BEIJING — China on Sunday launched one of two laboratory modules to complete its permanent orbiting space station. The Wentian rocket was launched from the tropical Hainan Island, with many amateur space photographers and enthusiasts onlookers. Designed for science and biology experiments, the module lifted off on the Long March 5B remote 3 rocket, and spent roughly eight minutes in flight before it entered orbit, according to the official Xinhua News Agency.
A second laboratory module called Mengtian will be launched this October and join the Tiangong station. Three astronauts are already living in the core module and will oversee the arrival and docking of the lab.
The launch is the third since the Chinese space station entered its construction phase. It was preceded by the Tianzhou-class cargo spacecraft and the Shenzhou-14 crewed spacecraft.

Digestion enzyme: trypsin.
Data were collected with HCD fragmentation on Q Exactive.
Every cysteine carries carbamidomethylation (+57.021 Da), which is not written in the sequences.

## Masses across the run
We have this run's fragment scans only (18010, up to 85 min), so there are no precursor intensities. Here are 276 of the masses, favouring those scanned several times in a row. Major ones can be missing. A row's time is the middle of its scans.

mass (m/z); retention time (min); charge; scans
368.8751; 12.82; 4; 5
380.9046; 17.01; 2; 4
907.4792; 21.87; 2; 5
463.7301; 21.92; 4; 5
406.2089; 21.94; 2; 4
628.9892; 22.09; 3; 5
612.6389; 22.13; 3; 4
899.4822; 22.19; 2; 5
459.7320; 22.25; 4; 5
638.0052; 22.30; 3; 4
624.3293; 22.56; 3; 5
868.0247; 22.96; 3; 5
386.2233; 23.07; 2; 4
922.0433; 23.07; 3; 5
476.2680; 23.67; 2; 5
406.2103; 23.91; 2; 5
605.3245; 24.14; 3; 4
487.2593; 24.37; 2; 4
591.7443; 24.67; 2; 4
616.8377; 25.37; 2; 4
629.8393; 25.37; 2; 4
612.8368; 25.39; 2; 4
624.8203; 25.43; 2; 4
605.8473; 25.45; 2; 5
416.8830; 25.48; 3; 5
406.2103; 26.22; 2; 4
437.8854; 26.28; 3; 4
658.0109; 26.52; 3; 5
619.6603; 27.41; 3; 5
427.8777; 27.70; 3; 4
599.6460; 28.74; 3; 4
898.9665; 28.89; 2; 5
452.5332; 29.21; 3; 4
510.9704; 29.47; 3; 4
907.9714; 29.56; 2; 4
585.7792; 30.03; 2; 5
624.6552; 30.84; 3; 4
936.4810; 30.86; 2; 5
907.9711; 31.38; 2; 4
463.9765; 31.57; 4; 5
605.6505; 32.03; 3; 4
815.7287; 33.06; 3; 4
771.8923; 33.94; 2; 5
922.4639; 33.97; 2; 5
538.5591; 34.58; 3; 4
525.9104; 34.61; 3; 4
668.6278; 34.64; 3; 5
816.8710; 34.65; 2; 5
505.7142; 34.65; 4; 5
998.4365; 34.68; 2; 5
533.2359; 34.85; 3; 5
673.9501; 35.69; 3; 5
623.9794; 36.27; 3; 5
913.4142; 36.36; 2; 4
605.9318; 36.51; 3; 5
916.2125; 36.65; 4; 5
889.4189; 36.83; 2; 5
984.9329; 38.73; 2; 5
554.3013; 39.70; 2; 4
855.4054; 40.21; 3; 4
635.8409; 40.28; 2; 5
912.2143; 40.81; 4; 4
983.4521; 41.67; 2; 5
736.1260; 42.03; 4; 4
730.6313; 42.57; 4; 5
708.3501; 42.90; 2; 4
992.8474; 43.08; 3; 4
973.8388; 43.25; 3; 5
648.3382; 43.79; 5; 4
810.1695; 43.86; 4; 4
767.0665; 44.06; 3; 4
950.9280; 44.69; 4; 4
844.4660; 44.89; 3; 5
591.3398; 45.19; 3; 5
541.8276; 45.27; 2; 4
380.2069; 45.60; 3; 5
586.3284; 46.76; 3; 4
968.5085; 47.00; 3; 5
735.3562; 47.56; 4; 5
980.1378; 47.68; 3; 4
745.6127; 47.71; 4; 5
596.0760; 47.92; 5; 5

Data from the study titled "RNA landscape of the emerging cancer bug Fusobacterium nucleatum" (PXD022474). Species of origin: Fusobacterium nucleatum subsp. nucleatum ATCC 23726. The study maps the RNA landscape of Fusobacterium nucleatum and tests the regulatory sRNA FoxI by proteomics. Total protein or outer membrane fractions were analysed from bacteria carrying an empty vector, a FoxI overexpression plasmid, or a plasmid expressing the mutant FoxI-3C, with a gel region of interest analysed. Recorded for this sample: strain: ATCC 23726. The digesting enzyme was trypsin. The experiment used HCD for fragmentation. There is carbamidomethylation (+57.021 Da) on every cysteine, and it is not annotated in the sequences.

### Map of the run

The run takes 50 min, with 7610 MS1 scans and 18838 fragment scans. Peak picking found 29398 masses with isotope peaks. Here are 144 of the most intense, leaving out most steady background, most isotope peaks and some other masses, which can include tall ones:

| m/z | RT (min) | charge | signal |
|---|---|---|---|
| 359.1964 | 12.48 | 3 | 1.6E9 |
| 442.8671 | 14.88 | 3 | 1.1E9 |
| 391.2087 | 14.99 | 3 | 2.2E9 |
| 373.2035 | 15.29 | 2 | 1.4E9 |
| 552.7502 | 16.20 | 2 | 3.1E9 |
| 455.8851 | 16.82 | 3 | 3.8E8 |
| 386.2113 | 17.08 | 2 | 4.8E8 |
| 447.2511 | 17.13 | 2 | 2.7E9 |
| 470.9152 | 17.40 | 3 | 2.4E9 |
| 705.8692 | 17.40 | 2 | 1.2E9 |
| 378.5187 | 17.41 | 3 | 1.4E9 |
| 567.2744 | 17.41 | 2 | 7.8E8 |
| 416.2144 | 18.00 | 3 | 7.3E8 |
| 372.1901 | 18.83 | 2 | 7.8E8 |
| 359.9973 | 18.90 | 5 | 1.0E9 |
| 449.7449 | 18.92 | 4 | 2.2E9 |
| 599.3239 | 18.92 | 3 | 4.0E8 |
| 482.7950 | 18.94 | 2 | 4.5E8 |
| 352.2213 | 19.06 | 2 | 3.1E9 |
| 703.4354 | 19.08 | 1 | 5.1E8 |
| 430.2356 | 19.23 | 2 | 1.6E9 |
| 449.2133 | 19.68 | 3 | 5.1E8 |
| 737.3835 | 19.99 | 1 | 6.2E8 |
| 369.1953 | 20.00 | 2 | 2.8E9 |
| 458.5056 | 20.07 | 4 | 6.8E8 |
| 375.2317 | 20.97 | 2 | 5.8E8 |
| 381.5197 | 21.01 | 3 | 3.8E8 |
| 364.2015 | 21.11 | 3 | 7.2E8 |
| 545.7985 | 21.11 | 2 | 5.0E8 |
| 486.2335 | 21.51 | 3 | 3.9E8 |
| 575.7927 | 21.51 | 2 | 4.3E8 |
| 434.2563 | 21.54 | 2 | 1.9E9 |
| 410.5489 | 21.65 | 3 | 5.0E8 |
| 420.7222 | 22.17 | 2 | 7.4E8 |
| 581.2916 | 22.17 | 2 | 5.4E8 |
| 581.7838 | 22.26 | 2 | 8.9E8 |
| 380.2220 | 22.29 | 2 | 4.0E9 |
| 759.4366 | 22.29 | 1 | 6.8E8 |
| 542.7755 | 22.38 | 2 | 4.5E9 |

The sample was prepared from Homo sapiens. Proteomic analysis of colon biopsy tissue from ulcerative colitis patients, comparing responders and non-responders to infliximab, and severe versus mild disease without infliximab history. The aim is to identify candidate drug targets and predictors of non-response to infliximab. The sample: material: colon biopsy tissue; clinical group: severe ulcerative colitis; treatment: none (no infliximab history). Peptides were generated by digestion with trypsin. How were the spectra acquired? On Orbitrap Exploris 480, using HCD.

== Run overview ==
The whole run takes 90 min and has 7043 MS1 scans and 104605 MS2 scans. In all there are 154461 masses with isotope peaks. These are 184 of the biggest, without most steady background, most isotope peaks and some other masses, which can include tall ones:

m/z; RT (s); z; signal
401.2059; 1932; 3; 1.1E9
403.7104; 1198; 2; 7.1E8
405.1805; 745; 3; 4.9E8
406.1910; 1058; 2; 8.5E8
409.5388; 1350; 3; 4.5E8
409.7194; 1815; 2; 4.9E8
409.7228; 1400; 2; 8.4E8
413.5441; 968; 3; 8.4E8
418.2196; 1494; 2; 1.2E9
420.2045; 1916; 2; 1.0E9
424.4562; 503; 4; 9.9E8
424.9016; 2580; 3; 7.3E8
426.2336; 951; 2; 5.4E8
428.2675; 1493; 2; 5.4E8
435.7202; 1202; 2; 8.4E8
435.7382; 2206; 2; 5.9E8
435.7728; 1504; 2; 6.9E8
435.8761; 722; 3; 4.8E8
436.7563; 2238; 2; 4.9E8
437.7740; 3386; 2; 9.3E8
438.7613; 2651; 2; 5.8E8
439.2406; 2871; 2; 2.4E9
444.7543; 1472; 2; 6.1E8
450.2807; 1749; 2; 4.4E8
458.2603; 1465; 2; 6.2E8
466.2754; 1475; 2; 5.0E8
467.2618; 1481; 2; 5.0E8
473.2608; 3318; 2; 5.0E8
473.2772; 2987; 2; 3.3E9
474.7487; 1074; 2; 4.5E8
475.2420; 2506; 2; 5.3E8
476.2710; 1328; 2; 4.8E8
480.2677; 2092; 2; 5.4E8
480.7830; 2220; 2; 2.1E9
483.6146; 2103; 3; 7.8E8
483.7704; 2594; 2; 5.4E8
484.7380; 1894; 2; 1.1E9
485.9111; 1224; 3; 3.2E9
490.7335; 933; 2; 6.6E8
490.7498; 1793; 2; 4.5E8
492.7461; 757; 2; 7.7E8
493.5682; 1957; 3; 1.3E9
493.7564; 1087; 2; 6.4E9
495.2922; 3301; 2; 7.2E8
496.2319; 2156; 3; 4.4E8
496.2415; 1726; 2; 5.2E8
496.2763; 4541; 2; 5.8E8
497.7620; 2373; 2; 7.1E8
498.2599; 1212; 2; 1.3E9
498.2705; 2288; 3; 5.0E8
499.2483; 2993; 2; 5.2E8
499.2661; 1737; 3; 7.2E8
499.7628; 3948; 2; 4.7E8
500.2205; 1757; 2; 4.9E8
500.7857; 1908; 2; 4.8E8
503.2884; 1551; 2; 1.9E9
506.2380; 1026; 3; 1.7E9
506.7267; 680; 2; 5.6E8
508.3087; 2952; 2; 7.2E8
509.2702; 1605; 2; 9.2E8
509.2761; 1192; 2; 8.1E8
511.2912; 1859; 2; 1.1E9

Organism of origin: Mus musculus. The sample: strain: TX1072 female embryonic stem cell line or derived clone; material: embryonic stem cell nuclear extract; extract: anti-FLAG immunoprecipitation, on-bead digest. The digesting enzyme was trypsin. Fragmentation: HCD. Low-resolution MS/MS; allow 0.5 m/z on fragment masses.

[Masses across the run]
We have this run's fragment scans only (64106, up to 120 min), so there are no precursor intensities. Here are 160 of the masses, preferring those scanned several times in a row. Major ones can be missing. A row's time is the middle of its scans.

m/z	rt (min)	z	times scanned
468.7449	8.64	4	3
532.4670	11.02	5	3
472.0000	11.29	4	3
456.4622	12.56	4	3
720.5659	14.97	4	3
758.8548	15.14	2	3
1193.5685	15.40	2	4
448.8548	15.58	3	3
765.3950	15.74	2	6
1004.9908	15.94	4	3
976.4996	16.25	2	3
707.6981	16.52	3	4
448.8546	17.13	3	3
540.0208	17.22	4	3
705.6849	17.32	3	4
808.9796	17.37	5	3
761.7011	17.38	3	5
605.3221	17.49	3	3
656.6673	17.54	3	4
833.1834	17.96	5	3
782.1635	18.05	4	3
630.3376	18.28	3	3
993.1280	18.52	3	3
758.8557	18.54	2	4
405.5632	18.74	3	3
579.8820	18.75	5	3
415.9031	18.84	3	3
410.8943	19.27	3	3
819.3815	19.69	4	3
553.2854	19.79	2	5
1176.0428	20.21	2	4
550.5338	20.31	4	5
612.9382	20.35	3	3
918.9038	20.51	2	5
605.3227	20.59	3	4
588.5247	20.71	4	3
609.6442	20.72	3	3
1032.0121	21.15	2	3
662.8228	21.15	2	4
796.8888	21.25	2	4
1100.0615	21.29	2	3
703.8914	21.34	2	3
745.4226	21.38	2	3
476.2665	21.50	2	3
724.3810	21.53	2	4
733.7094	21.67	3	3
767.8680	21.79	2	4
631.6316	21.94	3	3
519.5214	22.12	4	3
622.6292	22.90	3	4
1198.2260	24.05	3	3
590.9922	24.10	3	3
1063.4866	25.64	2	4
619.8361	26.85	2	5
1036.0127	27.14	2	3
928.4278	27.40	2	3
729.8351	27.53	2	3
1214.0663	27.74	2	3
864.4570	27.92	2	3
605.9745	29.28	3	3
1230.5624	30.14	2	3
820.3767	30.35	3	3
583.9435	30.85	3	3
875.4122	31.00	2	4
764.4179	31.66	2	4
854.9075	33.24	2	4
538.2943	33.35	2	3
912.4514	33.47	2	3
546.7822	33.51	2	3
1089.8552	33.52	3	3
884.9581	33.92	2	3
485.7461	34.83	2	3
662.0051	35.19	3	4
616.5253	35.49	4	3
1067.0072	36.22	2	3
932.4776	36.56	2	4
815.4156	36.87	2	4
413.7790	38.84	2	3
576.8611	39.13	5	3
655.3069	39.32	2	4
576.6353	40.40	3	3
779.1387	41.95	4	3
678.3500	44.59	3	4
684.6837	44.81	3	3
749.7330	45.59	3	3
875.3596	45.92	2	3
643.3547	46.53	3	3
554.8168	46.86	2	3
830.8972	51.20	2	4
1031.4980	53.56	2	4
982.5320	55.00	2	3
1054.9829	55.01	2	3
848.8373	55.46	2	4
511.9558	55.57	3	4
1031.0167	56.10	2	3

China’s space program is run by the ruling Communist Party’s military wing, the People’s Liberation Army, prompting the U.S. to exclude it from the International Space Station. As a result, China largely had to work on its own in its Tiangong space station program, building and then abandoning two experimental stations before embarking on the latest iteration.
The 23-ton lab module is heavier than any other single-module spacecraft that is currently in space, according to the state-owned Global Times.
China’s space program launched its first astronaut into orbit in 2003, making it only the third country to do so on its own after the former Soviet Union and the U.S.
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